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Don Burleson Blog 







The vi Text Editor

Oracle Database Tips by Donald Burleson

The text editor vi, pronounced ?vee-eye,? can be called from the command line, and it stays on the command line. This powerful editor is easy to use, but it is not intuitive. You must know the commands to make it work or at the very least know how to look them up. Pointing and clicking will get you nowhere. Fortunately, just memorizing a few basic commands will make it quite useful.  

In Fedora Linux, the original vi has been replaced with ?vi improved,? launched on the command line with vi or vim. The syntax to open a file in the vim editor is vi </path/filename>. If the file exists, it will open that file; if it does not exist, it will create the file. If you do not name a file, the editor will run without editing a named file until what has been created is saved.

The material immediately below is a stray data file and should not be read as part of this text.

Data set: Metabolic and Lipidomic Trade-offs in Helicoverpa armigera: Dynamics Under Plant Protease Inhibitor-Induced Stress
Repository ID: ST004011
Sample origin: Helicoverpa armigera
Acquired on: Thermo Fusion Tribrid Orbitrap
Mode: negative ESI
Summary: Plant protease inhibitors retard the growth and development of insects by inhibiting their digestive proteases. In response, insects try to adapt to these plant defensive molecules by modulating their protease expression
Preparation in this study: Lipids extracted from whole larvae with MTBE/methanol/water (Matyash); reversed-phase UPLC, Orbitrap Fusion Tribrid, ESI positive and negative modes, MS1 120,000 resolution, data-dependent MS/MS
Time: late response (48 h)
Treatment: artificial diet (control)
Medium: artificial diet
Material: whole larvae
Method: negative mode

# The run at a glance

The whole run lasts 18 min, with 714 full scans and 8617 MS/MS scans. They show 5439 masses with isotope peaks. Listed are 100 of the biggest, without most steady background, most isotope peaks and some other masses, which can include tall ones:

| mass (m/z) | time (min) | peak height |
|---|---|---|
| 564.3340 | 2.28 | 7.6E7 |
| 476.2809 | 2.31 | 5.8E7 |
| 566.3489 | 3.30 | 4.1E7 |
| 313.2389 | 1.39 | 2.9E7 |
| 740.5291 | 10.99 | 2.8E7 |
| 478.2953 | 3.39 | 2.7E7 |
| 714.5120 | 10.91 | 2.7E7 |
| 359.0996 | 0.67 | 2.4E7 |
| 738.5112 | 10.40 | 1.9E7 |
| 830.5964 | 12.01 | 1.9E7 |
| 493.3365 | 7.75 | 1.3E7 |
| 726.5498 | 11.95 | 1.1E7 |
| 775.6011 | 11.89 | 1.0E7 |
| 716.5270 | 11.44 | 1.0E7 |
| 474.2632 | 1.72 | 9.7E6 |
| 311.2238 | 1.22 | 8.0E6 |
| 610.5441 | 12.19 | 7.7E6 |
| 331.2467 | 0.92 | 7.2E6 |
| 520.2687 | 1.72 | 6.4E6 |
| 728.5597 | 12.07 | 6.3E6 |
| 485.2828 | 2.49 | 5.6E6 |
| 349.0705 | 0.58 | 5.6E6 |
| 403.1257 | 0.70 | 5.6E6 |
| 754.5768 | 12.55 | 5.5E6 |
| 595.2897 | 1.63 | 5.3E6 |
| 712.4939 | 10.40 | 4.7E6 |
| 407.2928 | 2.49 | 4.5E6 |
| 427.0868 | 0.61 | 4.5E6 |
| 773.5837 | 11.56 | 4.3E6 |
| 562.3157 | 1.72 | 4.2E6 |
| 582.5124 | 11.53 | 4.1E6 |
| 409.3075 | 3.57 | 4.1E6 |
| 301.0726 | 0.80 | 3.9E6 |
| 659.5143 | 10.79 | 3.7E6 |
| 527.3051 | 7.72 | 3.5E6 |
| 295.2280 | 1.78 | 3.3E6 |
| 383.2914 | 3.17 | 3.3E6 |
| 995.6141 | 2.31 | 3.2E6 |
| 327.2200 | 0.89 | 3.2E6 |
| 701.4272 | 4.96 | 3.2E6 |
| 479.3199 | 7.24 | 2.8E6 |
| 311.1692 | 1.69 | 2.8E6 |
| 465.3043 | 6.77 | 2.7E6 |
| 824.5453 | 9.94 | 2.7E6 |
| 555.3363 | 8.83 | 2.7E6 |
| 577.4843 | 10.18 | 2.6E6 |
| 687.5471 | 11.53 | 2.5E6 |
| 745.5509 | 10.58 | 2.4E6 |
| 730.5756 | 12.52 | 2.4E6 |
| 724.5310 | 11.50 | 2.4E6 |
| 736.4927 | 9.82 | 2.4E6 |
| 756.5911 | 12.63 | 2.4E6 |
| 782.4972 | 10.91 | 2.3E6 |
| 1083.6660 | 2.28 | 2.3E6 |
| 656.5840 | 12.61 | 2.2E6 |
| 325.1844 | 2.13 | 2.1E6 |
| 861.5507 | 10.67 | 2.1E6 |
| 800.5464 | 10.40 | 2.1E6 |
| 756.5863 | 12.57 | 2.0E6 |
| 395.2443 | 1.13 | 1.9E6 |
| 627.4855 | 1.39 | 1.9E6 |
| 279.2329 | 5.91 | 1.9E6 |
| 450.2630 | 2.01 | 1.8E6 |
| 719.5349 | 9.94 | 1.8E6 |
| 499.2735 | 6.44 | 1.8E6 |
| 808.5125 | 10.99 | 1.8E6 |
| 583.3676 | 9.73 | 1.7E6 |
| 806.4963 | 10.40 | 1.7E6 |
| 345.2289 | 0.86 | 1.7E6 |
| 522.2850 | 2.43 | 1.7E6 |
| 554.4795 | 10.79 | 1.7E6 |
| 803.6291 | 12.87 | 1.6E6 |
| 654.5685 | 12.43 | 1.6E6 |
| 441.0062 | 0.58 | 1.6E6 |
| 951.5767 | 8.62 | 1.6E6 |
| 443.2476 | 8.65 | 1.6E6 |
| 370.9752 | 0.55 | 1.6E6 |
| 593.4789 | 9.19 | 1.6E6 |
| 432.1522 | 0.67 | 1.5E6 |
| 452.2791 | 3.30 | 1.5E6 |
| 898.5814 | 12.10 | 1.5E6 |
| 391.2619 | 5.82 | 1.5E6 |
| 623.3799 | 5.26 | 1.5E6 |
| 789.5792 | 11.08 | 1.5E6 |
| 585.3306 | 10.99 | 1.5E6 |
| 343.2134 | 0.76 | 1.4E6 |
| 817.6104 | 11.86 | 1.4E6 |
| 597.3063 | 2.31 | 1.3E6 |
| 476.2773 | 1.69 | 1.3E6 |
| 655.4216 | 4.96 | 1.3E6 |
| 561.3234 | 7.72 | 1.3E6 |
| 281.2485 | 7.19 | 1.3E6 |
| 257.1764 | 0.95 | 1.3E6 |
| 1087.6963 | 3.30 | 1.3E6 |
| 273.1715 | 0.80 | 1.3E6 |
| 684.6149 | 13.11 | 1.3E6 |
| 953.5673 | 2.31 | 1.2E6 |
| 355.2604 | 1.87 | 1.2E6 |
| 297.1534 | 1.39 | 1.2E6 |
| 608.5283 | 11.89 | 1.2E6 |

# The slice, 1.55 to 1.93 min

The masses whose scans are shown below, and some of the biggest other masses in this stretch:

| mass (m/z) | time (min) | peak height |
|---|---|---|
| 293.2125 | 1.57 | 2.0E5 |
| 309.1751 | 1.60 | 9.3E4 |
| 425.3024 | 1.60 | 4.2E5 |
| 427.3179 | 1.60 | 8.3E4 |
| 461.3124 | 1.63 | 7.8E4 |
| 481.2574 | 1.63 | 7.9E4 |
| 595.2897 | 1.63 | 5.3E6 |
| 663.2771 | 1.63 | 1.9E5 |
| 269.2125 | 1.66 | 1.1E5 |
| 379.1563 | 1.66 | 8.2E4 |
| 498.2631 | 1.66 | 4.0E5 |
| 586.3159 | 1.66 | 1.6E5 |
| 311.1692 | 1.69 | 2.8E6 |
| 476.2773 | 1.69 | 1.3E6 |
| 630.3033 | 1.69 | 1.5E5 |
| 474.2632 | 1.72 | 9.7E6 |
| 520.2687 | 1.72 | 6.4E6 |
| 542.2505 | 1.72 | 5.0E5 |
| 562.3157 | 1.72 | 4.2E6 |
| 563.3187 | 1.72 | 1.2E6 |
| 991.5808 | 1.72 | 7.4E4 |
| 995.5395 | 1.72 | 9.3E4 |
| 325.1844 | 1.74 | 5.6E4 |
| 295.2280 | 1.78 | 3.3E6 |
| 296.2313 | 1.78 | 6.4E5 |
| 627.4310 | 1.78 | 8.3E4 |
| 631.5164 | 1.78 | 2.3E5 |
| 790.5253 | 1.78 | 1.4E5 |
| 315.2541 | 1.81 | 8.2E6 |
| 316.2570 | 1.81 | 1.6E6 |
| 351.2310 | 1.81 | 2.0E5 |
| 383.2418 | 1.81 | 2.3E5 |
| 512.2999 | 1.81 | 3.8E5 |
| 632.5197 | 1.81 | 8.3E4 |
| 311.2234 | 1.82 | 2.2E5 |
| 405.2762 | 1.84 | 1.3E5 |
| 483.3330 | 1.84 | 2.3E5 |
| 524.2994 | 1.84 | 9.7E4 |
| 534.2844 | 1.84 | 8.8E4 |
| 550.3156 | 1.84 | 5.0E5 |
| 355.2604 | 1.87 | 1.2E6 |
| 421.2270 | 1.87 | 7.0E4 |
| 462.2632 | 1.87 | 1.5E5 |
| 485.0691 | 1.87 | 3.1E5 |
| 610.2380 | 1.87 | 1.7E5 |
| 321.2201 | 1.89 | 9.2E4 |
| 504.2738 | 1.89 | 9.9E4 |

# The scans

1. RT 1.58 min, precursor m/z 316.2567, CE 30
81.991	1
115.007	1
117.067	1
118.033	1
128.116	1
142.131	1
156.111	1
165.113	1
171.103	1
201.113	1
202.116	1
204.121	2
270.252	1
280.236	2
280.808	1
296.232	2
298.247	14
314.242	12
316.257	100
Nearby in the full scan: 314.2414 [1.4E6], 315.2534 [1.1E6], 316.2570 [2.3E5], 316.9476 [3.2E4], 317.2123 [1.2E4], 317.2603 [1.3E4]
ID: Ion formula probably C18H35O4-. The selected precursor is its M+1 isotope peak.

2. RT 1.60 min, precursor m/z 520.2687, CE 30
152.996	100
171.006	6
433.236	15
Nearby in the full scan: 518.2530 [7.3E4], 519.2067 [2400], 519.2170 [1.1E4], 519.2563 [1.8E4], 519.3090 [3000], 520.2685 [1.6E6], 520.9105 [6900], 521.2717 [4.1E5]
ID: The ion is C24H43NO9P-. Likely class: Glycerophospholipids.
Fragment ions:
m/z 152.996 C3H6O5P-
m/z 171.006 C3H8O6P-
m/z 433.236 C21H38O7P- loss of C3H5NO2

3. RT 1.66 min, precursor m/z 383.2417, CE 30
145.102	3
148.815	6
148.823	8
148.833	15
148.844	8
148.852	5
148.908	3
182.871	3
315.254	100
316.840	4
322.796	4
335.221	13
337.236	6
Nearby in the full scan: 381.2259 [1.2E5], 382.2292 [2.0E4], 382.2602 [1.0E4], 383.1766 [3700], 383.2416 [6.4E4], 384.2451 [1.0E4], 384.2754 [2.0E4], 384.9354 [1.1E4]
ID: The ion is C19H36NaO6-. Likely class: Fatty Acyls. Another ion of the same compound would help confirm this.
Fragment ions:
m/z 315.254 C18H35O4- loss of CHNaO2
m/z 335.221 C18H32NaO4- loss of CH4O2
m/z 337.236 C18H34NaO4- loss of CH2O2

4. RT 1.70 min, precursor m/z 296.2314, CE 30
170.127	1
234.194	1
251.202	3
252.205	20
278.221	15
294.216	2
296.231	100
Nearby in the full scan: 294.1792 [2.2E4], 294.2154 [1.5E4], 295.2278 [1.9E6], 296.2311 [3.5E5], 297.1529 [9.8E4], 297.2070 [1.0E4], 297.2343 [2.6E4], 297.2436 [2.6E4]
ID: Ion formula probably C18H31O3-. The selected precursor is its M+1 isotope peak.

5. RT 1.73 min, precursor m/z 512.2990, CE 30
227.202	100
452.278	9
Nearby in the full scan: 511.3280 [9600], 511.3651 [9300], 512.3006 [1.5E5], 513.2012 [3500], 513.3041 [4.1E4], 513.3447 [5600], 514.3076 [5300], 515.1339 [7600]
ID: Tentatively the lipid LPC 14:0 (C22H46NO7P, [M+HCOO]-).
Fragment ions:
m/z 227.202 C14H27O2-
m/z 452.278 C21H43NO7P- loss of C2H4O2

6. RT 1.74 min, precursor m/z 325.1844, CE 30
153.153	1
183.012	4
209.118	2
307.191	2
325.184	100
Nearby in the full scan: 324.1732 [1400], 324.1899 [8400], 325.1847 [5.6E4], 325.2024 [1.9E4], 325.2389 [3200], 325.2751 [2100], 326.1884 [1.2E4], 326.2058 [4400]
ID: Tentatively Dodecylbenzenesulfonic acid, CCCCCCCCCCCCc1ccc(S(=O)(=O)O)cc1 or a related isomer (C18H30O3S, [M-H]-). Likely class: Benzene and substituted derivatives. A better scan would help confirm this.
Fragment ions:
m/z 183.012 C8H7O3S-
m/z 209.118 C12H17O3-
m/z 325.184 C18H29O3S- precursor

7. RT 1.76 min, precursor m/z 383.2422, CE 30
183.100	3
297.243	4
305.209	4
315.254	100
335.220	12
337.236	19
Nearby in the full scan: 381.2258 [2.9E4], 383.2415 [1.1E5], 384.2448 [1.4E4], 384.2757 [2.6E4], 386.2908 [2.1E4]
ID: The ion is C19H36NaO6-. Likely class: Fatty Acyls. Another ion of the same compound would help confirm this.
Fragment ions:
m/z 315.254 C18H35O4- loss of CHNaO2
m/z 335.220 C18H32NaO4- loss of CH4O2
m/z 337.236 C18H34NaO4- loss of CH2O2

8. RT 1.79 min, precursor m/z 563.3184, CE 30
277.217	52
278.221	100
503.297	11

The vieditor utilizes three modes: command mode, edit modeand ex mode. Open the editor with the vi command to begin in the command mode. In this mode, the editor can be given commands that it will follow such as write (:w), quit (:q), quit without saving (:q!), replace (:R), or find (:/<text_to_find>). Most important of all are the commands help (:h) and help about a particular subject (:h subject).

To enter the edit mode, you can press the ?i? key to begin inserting text or the a key to append text. Type in the text desired. The up, down, left and right arrows will work as expected. Exit the edit mode by pressing [Esc], and you are ready to type a command for vito respond to.

Vi's ex mode (extended mode) is beyond the scope of this book. For more information on vi, visit the vim website at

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